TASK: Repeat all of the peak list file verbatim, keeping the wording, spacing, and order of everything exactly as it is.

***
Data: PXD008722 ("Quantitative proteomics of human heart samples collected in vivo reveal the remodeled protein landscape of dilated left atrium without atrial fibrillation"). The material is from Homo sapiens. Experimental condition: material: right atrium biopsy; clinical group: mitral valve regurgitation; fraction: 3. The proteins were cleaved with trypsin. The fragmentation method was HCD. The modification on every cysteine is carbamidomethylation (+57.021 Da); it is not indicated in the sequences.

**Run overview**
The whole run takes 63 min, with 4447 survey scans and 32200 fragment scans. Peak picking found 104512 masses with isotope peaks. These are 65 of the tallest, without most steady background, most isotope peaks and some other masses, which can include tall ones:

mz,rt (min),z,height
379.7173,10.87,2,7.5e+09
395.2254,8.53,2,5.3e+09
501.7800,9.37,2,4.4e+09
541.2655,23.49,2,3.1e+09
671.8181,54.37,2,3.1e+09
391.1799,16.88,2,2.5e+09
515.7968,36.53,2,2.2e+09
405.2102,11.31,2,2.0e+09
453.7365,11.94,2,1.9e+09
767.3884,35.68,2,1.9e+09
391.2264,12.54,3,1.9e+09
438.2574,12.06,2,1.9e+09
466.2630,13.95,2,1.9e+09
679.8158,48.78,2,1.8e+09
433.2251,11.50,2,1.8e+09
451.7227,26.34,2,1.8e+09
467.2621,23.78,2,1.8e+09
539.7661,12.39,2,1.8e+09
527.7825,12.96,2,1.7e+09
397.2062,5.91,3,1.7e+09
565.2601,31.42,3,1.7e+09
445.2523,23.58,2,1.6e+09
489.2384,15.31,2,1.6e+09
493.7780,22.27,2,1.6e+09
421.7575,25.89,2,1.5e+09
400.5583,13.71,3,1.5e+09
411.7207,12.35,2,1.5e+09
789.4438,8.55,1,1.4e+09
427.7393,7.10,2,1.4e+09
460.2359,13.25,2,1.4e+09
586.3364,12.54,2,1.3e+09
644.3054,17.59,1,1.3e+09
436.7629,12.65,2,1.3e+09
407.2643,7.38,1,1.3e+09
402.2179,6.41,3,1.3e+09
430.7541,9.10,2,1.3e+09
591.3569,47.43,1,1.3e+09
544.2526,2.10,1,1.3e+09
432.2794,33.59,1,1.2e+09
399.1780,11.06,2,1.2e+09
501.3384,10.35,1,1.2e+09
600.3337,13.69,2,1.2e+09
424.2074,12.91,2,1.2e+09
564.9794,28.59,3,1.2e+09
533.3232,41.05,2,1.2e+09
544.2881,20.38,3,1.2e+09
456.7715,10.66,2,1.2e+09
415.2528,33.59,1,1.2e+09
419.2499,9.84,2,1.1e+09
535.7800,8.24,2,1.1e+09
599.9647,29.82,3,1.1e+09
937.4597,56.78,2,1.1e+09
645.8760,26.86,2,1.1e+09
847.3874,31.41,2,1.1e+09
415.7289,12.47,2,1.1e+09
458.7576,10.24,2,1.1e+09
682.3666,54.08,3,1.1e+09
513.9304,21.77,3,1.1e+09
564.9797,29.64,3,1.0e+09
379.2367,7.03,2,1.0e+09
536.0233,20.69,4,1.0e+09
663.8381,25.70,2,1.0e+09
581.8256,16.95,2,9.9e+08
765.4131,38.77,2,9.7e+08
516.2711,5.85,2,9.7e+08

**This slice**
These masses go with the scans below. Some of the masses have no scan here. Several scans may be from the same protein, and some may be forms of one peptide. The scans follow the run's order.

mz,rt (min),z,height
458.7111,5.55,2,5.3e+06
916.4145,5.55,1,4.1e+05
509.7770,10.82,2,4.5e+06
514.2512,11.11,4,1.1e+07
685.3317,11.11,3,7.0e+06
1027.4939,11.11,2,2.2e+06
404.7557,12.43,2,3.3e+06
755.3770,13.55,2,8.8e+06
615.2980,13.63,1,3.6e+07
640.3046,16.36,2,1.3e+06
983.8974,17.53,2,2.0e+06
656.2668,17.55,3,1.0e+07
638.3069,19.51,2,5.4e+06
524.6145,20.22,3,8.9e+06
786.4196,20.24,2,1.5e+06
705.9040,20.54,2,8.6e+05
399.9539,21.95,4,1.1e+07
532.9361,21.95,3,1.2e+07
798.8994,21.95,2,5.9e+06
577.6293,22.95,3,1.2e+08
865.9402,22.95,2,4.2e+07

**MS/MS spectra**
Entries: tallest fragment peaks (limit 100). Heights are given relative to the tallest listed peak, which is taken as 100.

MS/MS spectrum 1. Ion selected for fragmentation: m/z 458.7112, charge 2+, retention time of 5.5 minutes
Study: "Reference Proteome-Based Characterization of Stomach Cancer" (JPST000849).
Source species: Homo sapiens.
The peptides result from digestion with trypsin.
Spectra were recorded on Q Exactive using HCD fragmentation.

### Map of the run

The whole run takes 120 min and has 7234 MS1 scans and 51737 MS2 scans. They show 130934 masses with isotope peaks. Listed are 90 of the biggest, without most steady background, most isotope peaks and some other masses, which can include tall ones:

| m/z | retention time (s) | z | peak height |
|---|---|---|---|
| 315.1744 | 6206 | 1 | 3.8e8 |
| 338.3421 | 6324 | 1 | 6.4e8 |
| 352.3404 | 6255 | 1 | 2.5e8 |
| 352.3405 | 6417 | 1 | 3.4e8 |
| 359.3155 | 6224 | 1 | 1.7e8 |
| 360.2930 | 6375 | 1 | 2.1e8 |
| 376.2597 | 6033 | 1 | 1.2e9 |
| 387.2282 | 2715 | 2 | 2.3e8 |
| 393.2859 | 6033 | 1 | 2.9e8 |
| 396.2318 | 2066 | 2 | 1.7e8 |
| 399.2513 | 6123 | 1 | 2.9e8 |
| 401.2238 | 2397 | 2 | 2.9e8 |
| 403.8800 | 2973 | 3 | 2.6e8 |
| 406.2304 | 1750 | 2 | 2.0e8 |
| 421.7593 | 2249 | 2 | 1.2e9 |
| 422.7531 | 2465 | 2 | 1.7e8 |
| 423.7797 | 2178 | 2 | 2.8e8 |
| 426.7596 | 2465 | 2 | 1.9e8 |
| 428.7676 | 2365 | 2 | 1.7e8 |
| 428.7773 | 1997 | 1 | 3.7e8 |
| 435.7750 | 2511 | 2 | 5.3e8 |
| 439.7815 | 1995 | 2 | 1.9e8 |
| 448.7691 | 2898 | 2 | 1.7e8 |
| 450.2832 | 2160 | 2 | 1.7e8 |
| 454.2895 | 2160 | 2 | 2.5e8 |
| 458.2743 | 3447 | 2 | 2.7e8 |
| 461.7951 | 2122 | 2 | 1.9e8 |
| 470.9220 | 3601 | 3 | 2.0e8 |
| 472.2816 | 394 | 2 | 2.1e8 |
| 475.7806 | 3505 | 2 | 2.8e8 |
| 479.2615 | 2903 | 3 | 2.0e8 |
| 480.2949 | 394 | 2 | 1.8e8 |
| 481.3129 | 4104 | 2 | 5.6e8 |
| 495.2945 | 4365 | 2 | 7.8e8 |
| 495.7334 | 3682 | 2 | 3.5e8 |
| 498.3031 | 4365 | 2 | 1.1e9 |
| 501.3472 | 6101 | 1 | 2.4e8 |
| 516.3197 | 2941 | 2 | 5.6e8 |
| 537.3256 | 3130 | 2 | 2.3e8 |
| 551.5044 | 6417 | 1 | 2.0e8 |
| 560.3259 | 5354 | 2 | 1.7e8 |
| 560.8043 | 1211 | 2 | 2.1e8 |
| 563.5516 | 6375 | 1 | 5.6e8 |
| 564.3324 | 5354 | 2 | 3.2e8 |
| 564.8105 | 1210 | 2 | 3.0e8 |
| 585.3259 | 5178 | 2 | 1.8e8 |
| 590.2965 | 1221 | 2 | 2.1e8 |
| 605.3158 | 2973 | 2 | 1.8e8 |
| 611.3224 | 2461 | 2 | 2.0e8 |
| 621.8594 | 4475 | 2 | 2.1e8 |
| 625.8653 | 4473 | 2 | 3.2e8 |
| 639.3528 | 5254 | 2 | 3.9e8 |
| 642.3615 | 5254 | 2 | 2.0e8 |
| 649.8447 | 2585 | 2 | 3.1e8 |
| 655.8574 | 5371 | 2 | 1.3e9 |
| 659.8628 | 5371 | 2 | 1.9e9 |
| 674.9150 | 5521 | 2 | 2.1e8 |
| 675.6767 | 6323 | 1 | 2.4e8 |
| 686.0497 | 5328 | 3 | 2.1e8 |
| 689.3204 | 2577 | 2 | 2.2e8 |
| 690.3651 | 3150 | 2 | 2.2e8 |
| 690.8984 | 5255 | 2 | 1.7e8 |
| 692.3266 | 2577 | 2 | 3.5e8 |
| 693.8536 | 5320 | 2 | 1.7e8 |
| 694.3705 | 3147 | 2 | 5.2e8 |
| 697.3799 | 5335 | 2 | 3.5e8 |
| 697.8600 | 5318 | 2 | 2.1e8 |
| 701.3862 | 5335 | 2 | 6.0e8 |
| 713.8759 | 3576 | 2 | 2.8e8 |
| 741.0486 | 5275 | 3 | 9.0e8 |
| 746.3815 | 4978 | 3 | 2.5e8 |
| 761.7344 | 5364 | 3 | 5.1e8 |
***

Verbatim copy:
Data: PXD008722 ("Quantitative proteomics of human heart samples collected in vivo reveal the remodeled protein landscape of dilated left atrium without atrial fibrillation"). The material is from Homo sapiens. Experimental condition: material: right atrium biopsy; clinical group: mitral valve regurgitation; fraction: 3. The proteins were cleaved with trypsin. The fragmentation method was HCD. The modification on every cysteine is carbamidomethylation (+57.021 Da); it is not indicated in the sequences.

**Run overview**
The whole run takes 63 min, with 4447 survey scans and 32200 fragment scans. Peak picking found 104512 masses with isotope peaks. These are 65 of the tallest, without most steady background, most isotope peaks and some other masses, which can include tall ones:

mz,rt (min),z,height
379.7173,10.87,2,7.5e+09
395.2254,8.53,2,5.3e+09
501.7800,9.37,2,4.4e+09
541.2655,23.49,2,3.1e+09
671.8181,54.37,2,3.1e+09
391.1799,16.88,2,2.5e+09
515.7968,36.53,2,2.2e+09
405.2102,11.31,2,2.0e+09
453.7365,11.94,2,1.9e+09
767.3884,35.68,2,1.9e+09
391.2264,12.54,3,1.9e+09
438.2574,12.06,2,1.9e+09
466.2630,13.95,2,1.9e+09
679.8158,48.78,2,1.8e+09
433.2251,11.50,2,1.8e+09
451.7227,26.34,2,1.8e+09
467.2621,23.78,2,1.8e+09
539.7661,12.39,2,1.8e+09
527.7825,12.96,2,1.7e+09
397.2062,5.91,3,1.7e+09
565.2601,31.42,3,1.7e+09
445.2523,23.58,2,1.6e+09
489.2384,15.31,2,1.6e+09
493.7780,22.27,2,1.6e+09
421.7575,25.89,2,1.5e+09
400.5583,13.71,3,1.5e+09
411.7207,12.35,2,1.5e+09
789.4438,8.55,1,1.4e+09
427.7393,7.10,2,1.4e+09
460.2359,13.25,2,1.4e+09
586.3364,12.54,2,1.3e+09
644.3054,17.59,1,1.3e+09
436.7629,12.65,2,1.3e+09
407.2643,7.38,1,1.3e+09
402.2179,6.41,3,1.3e+09
430.7541,9.10,2,1.3e+09
591.3569,47.43,1,1.3e+09
544.2526,2.10,1,1.3e+09
432.2794,33.59,1,1.2e+09
399.1780,11.06,2,1.2e+09
501.3384,10.35,1,1.2e+09
600.3337,13.69,2,1.2e+09
424.2074,12.91,2,1.2e+09
564.9794,28.59,3,1.2e+09
533.3232,41.05,2,1.2e+09
544.2881,20.38,3,1.2e+09
456.7715,10.66,2,1.2e+09
415.2528,33.59,1,1.2e+09
419.2499,9.84,2,1.1e+09
535.7800,8.24,2,1.1e+09
599.9647,29.82,3,1.1e+09
937.4597,56.78,2,1.1e+09
645.8760,26.86,2,1.1e+09
847.3874,31.41,2,1.1e+09
415.7289,12.47,2,1.1e+09
458.7576,10.24,2,1.1e+09
682.3666,54.08,3,1.1e+09
513.9304,21.77,3,1.1e+09
564.9797,29.64,3,1.0e+09
379.2367,7.03,2,1.0e+09
536.0233,20.69,4,1.0e+09
663.8381,25.70,2,1.0e+09
581.8256,16.95,2,9.9e+08
765.4131,38.77,2,9.7e+08
516.2711,5.85,2,9.7e+08

**This slice**
These masses go with the scans below. Some of the masses have no scan here. Several scans may be from the same protein, and some may be forms of one peptide. The scans follow the run's order.

mz,rt (min),z,height
458.7111,5.55,2,5.3e+06
916.4145,5.55,1,4.1e+05
509.7770,10.82,2,4.5e+06
514.2512,11.11,4,1.1e+07
685.3317,11.11,3,7.0e+06
1027.4939,11.11,2,2.2e+06
404.7557,12.43,2,3.3e+06
755.3770,13.55,2,8.8e+06
615.2980,13.63,1,3.6e+07
640.3046,16.36,2,1.3e+06
983.8974,17.53,2,2.0e+06
656.2668,17.55,3,1.0e+07
638.3069,19.51,2,5.4e+06
524.6145,20.22,3,8.9e+06
786.4196,20.24,2,1.5e+06
705.9040,20.54,2,8.6e+05
399.9539,21.95,4,1.1e+07
532.9361,21.95,3,1.2e+07
798.8994,21.95,2,5.9e+06
577.6293,22.95,3,1.2e+08
865.9402,22.95,2,4.2e+07

**MS/MS spectra**
Entries: tallest fragment peaks (limit 100). Heights are given relative to the tallest listed peak, which is taken as 100.

MS/MS spectrum 1. Ion selected for fragmentation: m/z 458.7112, charge 2+, retention time of 5.5 minutes
Study: "Reference Proteome-Based Characterization of Stomach Cancer" (JPST000849).
Source species: Homo sapiens.
The peptides result from digestion with trypsin.
Spectra were recorded on Q Exactive using HCD fragmentation.

### Map of the run

The whole run takes 120 min and has 7234 MS1 scans and 51737 MS2 scans. They show 130934 masses with isotope peaks. Listed are 90 of the biggest, without most steady background, most isotope peaks and some other masses, which can include tall ones:

| m/z | retention time (s) | z | peak height |
|---|---|---|---|
| 315.1744 | 6206 | 1 | 3.8e8 |
| 338.3421 | 6324 | 1 | 6.4e8 |
| 352.3404 | 6255 | 1 | 2.5e8 |
| 352.3405 | 6417 | 1 | 3.4e8 |
| 359.3155 | 6224 | 1 | 1.7e8 |
| 360.2930 | 6375 | 1 | 2.1e8 |
| 376.2597 | 6033 | 1 | 1.2e9 |
| 387.2282 | 2715 | 2 | 2.3e8 |
| 393.2859 | 6033 | 1 | 2.9e8 |
| 396.2318 | 2066 | 2 | 1.7e8 |
| 399.2513 | 6123 | 1 | 2.9e8 |
| 401.2238 | 2397 | 2 | 2.9e8 |
| 403.8800 | 2973 | 3 | 2.6e8 |
| 406.2304 | 1750 | 2 | 2.0e8 |
| 421.7593 | 2249 | 2 | 1.2e9 |
| 422.7531 | 2465 | 2 | 1.7e8 |
| 423.7797 | 2178 | 2 | 2.8e8 |
| 426.7596 | 2465 | 2 | 1.9e8 |
| 428.7676 | 2365 | 2 | 1.7e8 |
| 428.7773 | 1997 | 1 | 3.7e8 |
| 435.7750 | 2511 | 2 | 5.3e8 |
| 439.7815 | 1995 | 2 | 1.9e8 |
| 448.7691 | 2898 | 2 | 1.7e8 |
| 450.2832 | 2160 | 2 | 1.7e8 |
| 454.2895 | 2160 | 2 | 2.5e8 |
| 458.2743 | 3447 | 2 | 2.7e8 |
| 461.7951 | 2122 | 2 | 1.9e8 |
| 470.9220 | 3601 | 3 | 2.0e8 |
| 472.2816 | 394 | 2 | 2.1e8 |
| 475.7806 | 3505 | 2 | 2.8e8 |
| 479.2615 | 2903 | 3 | 2.0e8 |
| 480.2949 | 394 | 2 | 1.8e8 |
| 481.3129 | 4104 | 2 | 5.6e8 |
| 495.2945 | 4365 | 2 | 7.8e8 |
| 495.7334 | 3682 | 2 | 3.5e8 |
| 498.3031 | 4365 | 2 | 1.1e9 |
| 501.3472 | 6101 | 1 | 2.4e8 |
| 516.3197 | 2941 | 2 | 5.6e8 |
| 537.3256 | 3130 | 2 | 2.3e8 |
| 551.5044 | 6417 | 1 | 2.0e8 |
| 560.3259 | 5354 | 2 | 1.7e8 |
| 560.8043 | 1211 | 2 | 2.1e8 |
| 563.5516 | 6375 | 1 | 5.6e8 |
| 564.3324 | 5354 | 2 | 3.2e8 |
| 564.8105 | 1210 | 2 | 3.0e8 |
| 585.3259 | 5178 | 2 | 1.8e8 |
| 590.2965 | 1221 | 2 | 2.1e8 |
| 605.3158 | 2973 | 2 | 1.8e8 |
| 611.3224 | 2461 | 2 | 2.0e8 |
| 621.8594 | 4475 | 2 | 2.1e8 |
| 625.8653 | 4473 | 2 | 3.2e8 |
| 639.3528 | 5254 | 2 | 3.9e8 |
| 642.3615 | 5254 | 2 | 2.0e8 |
| 649.8447 | 2585 | 2 | 3.1e8 |
| 655.8574 | 5371 | 2 | 1.3e9 |
| 659.8628 | 5371 | 2 | 1.9e9 |
| 674.9150 | 5521 | 2 | 2.1e8 |
| 675.6767 | 6323 | 1 | 2.4e8 |
| 686.0497 | 5328 | 3 | 2.1e8 |
| 689.3204 | 2577 | 2 | 2.2e8 |
| 690.3651 | 3150 | 2 | 2.2e8 |
| 690.8984 | 5255 | 2 | 1.7e8 |
| 692.3266 | 2577 | 2 | 3.5e8 |
| 693.8536 | 5320 | 2 | 1.7e8 |
| 694.3705 | 3147 | 2 | 5.2e8 |
| 697.3799 | 5335 | 2 | 3.5e8 |
| 697.8600 | 5318 | 2 | 2.1e8 |
| 701.3862 | 5335 | 2 | 6.0e8 |
| 713.8759 | 3576 | 2 | 2.8e8 |
| 741.0486 | 5275 | 3 | 9.0e8 |
| 746.3815 | 4978 | 3 | 2.5e8 |
| 761.7344 | 5364 | 3 | 5.1e8 |